Red blood cells are one of many important elements in your cardiovascular system since they carry oxygen to the cells and tissues of your body. Anemia is a common health condition associated with lack of red blood cells. It is also pretty common in people with rheumatoid arthritis (RA), why and how?
In general, anemia is low level of red blood cells in the bloodstream. It also means that you have low hemoglobin (lower than normal) in each your red blood cell.
In other words, it is a medical condition to describe reduced (low) amount of O2 (oxygen) carried in the bloodstream.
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Red blood cell itself is produced in the bone marrow, and every day millions of red blood cells are made and released into the blood stream. The continuously supply of new red blood cells are needed to replace the old cells and keep the body functioning well!
The main important function of red blood cells is to help carry essential chemical called hemoglobin. Without hemoglobin, they cannot optimally carry oxygen from lungs since hemoglobin plays a key role to bind oxygen.
So, the body requires plenty of both red blood cells and hemoglobin. For this goal, you need to have adequate nutrients (particularly such as certain vitamins and iron) – and of course, healthy bone narrow.
Causes of anemia
When you have deficiency of certain nutrients that are required to make both red blood cells and hemoglobin, you could have anemia. One of common causes is lack of iron. This kind of anemia is often called as iron-deficiency anemia, the most common type of anemia.
In most people, a well-balanced diet should be helpful enough to cope with iron deficiency. But certain conditions may make you relatively easier to have this kind of deficiency, some of these include:
- Having certain conditions (for instance, coeliac disease) that trigger the poor absorption of certain nutrients (such as iron) in the body.
- Heavy bleeding, like in heavy menstrual bleeding in some women. This may make the amount of dietary iron they eat is not enough to cover the amount they lose with heavy bleeding every month.
- Some health conditions that affect the intestines (gut) and cause bleeding in the intestines that could bleed enough to trigger anemia.
- Following a restricted /poor diet that can increase your risk of having low dietary iron.
- During pregnancy, the time of when the body needs more iron than usual.
The best way to get to know whether or not you have anemia is with taking a blood test to measure your blood counts and analyze the amount of your hemoglobin. However, there are also some symptoms that signal the existence of this problem (though sometime anemia comes without any sign), these may include:
- Symptoms related to the decreased amount of O2 in the body are usually common in people with anemia – such as lethargy (poor in energy), tiredness, easier for breathless, exercise intolerance, or feeling faint.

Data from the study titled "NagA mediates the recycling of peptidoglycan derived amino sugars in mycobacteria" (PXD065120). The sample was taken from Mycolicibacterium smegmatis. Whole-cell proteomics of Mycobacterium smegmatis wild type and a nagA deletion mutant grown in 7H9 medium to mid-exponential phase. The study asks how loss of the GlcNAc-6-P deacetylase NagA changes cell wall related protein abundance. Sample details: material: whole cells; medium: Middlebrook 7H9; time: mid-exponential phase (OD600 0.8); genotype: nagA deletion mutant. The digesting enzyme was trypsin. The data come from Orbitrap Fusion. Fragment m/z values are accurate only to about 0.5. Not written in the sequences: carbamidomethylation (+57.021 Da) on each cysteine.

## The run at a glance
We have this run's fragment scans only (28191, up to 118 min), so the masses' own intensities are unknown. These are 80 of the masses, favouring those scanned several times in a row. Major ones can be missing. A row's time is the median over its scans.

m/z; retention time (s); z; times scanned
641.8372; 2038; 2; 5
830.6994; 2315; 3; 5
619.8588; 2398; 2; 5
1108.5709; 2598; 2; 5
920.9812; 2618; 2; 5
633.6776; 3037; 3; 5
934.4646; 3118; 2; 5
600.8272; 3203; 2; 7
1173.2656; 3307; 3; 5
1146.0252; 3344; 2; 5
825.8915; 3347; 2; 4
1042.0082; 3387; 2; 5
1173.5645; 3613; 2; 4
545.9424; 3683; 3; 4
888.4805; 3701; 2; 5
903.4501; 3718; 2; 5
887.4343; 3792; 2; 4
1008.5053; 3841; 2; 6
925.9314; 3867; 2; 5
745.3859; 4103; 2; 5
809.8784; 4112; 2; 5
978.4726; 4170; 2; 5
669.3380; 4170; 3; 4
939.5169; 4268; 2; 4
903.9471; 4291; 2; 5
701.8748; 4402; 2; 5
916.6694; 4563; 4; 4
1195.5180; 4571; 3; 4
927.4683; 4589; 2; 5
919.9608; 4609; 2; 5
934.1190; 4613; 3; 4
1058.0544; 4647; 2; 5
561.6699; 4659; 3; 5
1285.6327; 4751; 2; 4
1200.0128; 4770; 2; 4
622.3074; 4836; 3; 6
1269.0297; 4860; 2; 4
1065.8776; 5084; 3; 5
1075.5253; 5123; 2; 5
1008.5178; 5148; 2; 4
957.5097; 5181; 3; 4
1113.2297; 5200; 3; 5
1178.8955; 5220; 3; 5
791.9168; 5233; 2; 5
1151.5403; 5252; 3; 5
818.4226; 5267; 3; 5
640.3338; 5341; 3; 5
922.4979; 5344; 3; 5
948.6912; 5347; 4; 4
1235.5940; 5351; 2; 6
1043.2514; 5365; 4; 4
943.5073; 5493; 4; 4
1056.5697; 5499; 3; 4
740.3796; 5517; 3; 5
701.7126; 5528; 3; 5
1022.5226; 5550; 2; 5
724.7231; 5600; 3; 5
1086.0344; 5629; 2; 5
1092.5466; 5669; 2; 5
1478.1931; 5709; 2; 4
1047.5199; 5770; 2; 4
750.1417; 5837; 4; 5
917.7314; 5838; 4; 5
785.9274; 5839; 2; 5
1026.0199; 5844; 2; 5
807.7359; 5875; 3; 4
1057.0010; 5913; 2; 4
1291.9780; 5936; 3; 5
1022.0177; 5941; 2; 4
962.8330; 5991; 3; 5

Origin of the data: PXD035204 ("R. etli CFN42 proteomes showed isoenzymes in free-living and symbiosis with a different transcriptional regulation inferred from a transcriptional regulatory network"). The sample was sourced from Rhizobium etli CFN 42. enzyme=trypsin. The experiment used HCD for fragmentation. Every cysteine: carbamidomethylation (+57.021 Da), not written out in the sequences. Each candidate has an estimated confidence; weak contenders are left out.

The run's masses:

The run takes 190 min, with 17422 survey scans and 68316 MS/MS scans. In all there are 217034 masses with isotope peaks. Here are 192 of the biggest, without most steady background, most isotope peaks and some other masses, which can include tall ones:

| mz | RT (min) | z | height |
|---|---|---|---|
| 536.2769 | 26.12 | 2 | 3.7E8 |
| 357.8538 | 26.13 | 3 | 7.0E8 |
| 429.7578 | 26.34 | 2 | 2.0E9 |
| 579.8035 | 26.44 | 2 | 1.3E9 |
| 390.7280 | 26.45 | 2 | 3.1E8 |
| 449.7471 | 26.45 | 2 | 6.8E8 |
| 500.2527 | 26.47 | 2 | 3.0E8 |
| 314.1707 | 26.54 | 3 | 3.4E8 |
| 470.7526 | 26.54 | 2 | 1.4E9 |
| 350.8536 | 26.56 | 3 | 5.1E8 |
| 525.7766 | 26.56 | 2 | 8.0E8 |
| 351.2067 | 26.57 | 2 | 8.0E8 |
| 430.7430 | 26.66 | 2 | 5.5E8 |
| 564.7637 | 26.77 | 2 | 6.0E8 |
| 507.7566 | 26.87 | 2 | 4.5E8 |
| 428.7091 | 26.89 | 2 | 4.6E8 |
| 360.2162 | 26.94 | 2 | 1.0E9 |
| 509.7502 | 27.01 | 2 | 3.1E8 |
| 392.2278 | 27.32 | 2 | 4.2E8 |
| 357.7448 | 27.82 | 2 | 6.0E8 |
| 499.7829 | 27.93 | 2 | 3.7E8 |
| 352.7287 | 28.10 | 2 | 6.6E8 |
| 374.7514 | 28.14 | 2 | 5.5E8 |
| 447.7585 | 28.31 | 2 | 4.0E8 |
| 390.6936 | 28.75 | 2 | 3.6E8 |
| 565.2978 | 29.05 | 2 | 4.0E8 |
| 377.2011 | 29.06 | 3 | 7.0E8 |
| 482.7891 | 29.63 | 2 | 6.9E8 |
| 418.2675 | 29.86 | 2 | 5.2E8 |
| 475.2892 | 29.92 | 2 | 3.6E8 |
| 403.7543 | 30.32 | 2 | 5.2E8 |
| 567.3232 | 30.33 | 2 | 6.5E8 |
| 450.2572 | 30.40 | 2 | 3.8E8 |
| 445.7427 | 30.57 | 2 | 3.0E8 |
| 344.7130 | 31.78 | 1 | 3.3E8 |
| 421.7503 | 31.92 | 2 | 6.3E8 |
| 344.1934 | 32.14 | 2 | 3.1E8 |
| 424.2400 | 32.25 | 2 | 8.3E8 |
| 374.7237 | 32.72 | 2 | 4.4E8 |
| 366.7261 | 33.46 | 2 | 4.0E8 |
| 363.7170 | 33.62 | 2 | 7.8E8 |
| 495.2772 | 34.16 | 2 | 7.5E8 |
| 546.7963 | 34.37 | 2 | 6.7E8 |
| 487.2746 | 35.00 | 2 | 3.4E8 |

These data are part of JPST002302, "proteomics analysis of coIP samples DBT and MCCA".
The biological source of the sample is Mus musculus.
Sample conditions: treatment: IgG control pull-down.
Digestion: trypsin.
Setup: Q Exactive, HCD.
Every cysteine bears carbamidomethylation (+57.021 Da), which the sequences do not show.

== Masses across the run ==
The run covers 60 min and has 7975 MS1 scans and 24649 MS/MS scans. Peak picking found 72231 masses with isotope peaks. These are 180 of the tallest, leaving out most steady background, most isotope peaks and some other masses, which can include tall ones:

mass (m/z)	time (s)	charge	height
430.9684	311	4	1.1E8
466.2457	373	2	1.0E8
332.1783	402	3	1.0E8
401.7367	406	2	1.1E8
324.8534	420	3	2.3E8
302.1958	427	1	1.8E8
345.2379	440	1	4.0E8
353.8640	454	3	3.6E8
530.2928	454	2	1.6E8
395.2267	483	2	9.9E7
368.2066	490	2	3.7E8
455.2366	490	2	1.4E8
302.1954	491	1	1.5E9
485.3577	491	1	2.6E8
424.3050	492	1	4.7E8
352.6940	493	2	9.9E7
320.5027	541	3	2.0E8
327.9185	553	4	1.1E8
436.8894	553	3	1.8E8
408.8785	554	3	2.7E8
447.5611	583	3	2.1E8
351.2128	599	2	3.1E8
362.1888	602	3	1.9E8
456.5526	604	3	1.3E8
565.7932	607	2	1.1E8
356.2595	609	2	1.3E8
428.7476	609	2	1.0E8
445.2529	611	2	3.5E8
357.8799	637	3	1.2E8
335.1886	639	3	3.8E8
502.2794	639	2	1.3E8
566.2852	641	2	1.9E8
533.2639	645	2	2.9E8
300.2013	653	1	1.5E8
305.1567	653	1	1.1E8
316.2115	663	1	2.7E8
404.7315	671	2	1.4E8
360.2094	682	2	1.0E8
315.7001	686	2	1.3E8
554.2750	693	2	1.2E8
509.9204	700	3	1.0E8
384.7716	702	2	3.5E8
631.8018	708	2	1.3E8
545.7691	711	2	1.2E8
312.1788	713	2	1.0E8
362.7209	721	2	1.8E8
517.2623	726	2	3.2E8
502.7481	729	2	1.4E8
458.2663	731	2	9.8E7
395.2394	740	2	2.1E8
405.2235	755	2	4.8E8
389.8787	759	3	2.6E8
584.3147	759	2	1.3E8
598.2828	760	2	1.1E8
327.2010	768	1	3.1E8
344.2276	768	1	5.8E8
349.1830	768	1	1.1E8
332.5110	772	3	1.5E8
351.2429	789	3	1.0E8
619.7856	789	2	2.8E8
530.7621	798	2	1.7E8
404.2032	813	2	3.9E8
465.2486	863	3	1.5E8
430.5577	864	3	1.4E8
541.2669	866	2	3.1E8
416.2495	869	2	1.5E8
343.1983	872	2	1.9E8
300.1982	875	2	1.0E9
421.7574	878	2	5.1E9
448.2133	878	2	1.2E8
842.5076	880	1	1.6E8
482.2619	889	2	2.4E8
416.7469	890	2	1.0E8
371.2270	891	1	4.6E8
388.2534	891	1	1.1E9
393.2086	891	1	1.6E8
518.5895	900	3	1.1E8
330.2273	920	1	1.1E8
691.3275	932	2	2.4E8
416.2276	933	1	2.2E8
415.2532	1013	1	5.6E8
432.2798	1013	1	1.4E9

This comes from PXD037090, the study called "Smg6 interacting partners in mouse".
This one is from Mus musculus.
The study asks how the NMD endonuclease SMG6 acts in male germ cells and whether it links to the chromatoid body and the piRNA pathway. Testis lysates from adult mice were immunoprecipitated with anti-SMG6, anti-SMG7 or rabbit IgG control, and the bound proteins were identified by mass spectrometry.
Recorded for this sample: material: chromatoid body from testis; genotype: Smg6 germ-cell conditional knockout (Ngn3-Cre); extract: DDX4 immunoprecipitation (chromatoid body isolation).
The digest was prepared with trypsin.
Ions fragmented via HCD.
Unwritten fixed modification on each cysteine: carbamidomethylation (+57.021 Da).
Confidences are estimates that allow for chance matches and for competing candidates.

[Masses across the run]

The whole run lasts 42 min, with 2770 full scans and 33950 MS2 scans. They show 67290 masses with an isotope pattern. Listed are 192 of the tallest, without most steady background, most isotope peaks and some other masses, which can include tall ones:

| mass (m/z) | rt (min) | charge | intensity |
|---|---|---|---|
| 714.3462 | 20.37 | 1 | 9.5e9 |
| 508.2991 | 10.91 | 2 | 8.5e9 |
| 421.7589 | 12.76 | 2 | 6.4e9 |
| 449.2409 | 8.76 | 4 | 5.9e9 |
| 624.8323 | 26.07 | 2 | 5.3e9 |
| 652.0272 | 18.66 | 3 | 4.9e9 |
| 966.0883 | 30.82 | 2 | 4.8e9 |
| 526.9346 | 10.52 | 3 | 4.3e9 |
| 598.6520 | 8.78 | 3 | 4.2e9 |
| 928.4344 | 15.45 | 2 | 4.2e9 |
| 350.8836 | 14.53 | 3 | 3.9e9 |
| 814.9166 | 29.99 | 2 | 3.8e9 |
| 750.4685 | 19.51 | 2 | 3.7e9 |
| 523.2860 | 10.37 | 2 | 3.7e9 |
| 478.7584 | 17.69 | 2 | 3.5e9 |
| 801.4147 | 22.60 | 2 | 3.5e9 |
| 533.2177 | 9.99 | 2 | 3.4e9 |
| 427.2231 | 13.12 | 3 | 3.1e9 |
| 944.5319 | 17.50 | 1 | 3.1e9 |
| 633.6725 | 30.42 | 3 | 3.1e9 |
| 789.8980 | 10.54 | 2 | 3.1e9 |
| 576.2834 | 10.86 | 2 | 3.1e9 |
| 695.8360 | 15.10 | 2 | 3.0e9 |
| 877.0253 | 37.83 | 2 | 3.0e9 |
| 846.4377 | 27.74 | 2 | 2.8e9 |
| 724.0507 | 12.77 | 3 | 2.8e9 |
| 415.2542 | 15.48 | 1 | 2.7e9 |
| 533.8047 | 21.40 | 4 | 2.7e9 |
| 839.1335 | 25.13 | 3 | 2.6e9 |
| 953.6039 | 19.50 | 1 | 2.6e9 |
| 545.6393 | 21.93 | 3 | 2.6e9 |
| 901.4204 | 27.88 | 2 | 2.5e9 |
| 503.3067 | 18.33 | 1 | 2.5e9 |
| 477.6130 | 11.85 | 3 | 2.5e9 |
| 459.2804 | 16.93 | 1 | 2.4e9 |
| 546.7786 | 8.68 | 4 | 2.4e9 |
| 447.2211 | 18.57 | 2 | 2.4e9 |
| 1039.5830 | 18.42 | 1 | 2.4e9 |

- Less common signs may include appetite change /altered taste, headaches, palpitation (thumping heart), or pale skin.
- Various other signs may occur, depending on the cause /underlying condition behind anemia.
It is a kind of anemia that is commonly found in people with long term, chronic inflammatory illness or even infections – including those with chronic condition of immune system abnormality such as rheumatoid arthritis.
AI/ACD is often confused since the iron deficiency can be found in both iron-deficiency anemia and AI/ACD. Nevertheless, experts believe that the way of how this deficiency develops could be slightly different.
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In the body, iron is circulating in the bloodstream for some body functions – and some are stored in the tissues of the body.
In the case of iron-deficiency anemia, the body usually has too low iron stored in the body tissues. But in people with AI/ACD, many times the body still has normal amount of iron stores but the body is very poor in using iron.
In people with inflammatory and chronic disease, there is a chance for the disease to interfere with the ability of the body in absorbing iron from diet or using iron effectively. After iron-deficiency anemia, AI /ACD may be the most common type of anemia.
AI/ACD can affect people of all ages, but it is more likely to affect older adults since they are at high risk of chronic disease. It is pretty common among hospitalized patients, too.
Still, symptoms related to joint disorder such as joint pain, stiffness, redness, heat, and swelling in the affected joints are the main problems in people with rheumatoid arthritis.
However, many of them also experience anemia, too. Even according to one survey, most sufferers with RA (about 60 percent) are anemic. In AI/ACD, there are some possible reasons of why and how the problem occurs:
- The abnormality in the function of red blood cells, especially when they lose their normal function in absorbing and using iron efficiently.
- The abnormality of the body to respond or use EPO (erythropoietin), a hormone produced in the kidneys. EPO is so crucial to stimulate bone marrow to work & produce red blood cells.
- The side effect of certain medications for inflammatory & chronic diseases.
And the similar things occur in anemia related to RA. For instance, some of treatments for RA could pose the risk of anemia, too – but overall, there can be many reasons and the following are some of them: